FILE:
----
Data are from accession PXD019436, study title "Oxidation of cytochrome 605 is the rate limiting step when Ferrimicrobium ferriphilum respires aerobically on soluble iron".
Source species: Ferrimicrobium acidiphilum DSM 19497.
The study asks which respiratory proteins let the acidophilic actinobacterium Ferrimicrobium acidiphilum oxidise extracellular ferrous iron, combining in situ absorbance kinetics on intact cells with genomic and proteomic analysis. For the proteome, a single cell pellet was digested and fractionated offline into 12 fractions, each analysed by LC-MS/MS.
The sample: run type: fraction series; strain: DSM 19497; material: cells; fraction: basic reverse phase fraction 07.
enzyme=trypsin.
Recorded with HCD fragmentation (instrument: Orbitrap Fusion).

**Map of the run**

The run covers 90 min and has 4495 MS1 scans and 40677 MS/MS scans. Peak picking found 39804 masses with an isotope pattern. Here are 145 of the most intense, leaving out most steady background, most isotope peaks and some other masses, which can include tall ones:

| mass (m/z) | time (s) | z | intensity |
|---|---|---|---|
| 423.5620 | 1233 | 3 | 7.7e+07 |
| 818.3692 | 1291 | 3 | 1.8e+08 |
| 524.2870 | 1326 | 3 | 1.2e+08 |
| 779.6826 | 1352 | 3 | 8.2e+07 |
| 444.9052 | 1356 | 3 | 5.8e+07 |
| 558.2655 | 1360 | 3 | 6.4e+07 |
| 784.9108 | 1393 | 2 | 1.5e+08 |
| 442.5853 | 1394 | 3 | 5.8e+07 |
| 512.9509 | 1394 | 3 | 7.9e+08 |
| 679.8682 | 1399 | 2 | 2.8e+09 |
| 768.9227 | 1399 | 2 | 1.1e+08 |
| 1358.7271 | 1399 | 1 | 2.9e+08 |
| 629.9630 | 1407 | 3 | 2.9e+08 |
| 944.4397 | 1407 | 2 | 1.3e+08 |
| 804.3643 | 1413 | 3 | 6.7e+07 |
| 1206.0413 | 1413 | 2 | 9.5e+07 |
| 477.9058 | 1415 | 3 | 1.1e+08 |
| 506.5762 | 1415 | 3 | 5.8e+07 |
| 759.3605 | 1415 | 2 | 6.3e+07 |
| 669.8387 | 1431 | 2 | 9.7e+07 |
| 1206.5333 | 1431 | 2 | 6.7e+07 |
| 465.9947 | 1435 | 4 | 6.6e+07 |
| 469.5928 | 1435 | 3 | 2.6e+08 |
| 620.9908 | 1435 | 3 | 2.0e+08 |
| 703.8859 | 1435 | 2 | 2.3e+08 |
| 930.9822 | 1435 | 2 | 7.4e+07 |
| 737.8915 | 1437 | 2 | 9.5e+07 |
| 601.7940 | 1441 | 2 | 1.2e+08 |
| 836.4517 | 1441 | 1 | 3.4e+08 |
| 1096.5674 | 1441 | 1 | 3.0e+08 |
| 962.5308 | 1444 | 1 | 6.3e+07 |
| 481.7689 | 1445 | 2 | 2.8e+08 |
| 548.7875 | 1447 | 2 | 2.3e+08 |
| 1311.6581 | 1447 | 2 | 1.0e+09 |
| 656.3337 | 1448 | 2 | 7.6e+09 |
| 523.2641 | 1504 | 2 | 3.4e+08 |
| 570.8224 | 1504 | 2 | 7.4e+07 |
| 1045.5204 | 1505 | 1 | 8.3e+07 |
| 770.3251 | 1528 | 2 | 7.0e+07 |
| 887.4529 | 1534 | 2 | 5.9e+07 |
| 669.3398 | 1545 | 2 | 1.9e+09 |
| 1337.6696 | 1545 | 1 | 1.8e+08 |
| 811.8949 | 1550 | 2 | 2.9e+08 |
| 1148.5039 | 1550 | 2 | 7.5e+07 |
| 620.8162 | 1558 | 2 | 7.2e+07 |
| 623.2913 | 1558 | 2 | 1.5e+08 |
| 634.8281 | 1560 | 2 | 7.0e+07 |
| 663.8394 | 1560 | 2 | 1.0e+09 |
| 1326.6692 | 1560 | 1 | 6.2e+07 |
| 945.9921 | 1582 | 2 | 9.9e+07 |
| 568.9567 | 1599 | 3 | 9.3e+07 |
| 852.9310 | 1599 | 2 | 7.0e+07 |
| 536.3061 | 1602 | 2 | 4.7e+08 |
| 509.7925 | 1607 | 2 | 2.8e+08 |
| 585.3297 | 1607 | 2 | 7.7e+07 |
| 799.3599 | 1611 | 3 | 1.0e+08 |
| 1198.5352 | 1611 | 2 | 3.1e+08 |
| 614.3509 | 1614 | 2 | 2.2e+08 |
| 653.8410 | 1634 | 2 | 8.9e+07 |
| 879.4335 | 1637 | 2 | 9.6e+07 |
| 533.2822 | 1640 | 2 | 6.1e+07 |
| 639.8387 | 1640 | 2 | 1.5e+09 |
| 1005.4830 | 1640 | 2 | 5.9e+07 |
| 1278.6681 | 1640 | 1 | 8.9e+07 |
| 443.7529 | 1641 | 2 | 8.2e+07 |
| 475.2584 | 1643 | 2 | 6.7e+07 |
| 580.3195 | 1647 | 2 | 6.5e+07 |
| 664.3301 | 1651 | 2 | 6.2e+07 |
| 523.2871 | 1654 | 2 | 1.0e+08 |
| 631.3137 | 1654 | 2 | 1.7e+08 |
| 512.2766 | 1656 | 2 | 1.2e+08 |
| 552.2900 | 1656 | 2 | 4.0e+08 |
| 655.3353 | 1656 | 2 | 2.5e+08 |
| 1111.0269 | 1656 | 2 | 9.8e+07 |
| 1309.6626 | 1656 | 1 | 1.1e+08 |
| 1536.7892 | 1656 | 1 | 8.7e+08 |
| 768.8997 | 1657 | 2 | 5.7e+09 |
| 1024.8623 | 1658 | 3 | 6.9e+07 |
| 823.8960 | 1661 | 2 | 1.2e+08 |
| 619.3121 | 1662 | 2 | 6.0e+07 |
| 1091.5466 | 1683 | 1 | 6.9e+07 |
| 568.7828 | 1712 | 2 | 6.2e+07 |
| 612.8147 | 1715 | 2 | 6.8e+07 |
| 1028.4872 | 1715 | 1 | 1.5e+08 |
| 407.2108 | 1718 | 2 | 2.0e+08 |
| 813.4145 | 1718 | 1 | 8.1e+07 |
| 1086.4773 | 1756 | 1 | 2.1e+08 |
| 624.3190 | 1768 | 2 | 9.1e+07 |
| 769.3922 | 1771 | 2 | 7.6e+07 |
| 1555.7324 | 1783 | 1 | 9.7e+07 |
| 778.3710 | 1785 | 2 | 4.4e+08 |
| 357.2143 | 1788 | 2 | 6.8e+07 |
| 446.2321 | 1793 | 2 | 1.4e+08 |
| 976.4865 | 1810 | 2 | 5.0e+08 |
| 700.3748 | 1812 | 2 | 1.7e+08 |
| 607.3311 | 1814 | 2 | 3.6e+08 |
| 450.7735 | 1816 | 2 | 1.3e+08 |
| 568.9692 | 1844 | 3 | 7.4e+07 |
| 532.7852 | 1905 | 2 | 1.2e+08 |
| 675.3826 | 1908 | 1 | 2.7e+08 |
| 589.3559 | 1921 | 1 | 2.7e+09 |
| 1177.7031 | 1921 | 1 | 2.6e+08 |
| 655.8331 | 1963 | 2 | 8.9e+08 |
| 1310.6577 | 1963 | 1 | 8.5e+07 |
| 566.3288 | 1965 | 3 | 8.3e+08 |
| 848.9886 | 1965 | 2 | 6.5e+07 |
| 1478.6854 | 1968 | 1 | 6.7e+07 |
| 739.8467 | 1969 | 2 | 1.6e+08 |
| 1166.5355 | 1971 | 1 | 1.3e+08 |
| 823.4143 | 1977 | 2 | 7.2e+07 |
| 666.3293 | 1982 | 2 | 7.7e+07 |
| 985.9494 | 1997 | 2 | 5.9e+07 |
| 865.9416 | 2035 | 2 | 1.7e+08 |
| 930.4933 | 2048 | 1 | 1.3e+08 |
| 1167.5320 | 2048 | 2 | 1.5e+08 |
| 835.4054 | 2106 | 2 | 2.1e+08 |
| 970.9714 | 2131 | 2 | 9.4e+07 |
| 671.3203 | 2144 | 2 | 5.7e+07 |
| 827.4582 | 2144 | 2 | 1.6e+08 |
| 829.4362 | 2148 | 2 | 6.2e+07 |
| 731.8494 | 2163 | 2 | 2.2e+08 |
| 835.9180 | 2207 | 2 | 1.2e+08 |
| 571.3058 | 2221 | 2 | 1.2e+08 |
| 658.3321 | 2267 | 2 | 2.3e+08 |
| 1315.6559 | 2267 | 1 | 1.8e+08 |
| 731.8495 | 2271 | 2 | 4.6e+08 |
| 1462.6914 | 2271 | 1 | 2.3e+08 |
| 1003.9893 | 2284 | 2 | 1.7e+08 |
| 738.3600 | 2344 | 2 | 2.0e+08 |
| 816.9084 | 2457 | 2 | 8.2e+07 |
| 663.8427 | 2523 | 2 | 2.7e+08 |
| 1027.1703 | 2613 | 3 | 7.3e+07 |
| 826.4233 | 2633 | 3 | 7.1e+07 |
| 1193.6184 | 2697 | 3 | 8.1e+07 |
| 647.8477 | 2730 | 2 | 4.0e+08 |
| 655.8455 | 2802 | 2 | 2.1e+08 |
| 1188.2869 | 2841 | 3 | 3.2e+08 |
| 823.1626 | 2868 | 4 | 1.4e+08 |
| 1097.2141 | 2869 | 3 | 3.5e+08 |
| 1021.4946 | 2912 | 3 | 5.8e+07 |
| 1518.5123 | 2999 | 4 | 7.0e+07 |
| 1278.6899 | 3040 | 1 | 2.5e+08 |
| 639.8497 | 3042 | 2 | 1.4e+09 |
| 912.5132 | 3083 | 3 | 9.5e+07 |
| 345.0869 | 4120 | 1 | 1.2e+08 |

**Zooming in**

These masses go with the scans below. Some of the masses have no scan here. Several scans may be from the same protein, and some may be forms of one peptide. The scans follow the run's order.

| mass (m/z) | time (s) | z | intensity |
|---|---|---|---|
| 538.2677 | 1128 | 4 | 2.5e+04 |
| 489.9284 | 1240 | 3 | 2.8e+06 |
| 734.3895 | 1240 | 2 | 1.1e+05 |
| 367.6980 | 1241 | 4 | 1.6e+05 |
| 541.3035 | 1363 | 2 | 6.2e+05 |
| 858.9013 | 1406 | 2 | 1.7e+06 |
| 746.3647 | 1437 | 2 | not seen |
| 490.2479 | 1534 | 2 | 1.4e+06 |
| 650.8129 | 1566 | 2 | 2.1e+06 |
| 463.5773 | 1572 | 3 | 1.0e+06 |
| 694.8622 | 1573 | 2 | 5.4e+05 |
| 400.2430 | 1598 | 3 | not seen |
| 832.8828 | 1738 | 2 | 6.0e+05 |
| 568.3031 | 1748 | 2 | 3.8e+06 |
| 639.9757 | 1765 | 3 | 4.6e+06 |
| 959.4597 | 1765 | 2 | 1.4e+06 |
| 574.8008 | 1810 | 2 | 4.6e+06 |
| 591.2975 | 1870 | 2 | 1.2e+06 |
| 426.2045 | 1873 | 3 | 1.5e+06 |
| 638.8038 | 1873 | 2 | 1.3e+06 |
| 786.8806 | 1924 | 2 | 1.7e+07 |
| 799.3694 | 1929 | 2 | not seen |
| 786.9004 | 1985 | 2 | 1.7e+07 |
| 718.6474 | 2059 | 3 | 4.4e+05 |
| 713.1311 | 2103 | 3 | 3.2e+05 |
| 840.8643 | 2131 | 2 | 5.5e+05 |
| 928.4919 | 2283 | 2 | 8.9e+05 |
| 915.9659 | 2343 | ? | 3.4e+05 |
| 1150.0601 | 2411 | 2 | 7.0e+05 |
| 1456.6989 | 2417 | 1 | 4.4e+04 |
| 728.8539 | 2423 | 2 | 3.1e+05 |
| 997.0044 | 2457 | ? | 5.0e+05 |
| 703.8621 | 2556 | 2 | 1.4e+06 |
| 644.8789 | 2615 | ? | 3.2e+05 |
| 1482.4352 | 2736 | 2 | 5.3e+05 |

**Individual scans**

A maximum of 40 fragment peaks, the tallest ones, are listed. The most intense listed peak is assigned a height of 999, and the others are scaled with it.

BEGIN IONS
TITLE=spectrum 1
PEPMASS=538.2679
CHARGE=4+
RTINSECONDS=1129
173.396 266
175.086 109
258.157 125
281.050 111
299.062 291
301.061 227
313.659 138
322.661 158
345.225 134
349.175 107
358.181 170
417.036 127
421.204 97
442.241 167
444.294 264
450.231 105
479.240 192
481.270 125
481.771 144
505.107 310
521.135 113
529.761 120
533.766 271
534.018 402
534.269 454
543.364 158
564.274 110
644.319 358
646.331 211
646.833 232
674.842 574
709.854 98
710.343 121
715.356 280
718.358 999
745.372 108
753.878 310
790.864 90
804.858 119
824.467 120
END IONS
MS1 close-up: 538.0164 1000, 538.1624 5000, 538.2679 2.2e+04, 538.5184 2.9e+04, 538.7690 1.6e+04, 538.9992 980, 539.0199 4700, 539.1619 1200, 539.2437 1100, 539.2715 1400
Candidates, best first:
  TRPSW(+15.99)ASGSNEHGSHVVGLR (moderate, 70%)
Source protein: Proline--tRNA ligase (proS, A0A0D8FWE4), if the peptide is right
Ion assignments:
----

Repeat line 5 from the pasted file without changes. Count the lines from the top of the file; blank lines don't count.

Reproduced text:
enzyme=trypsin.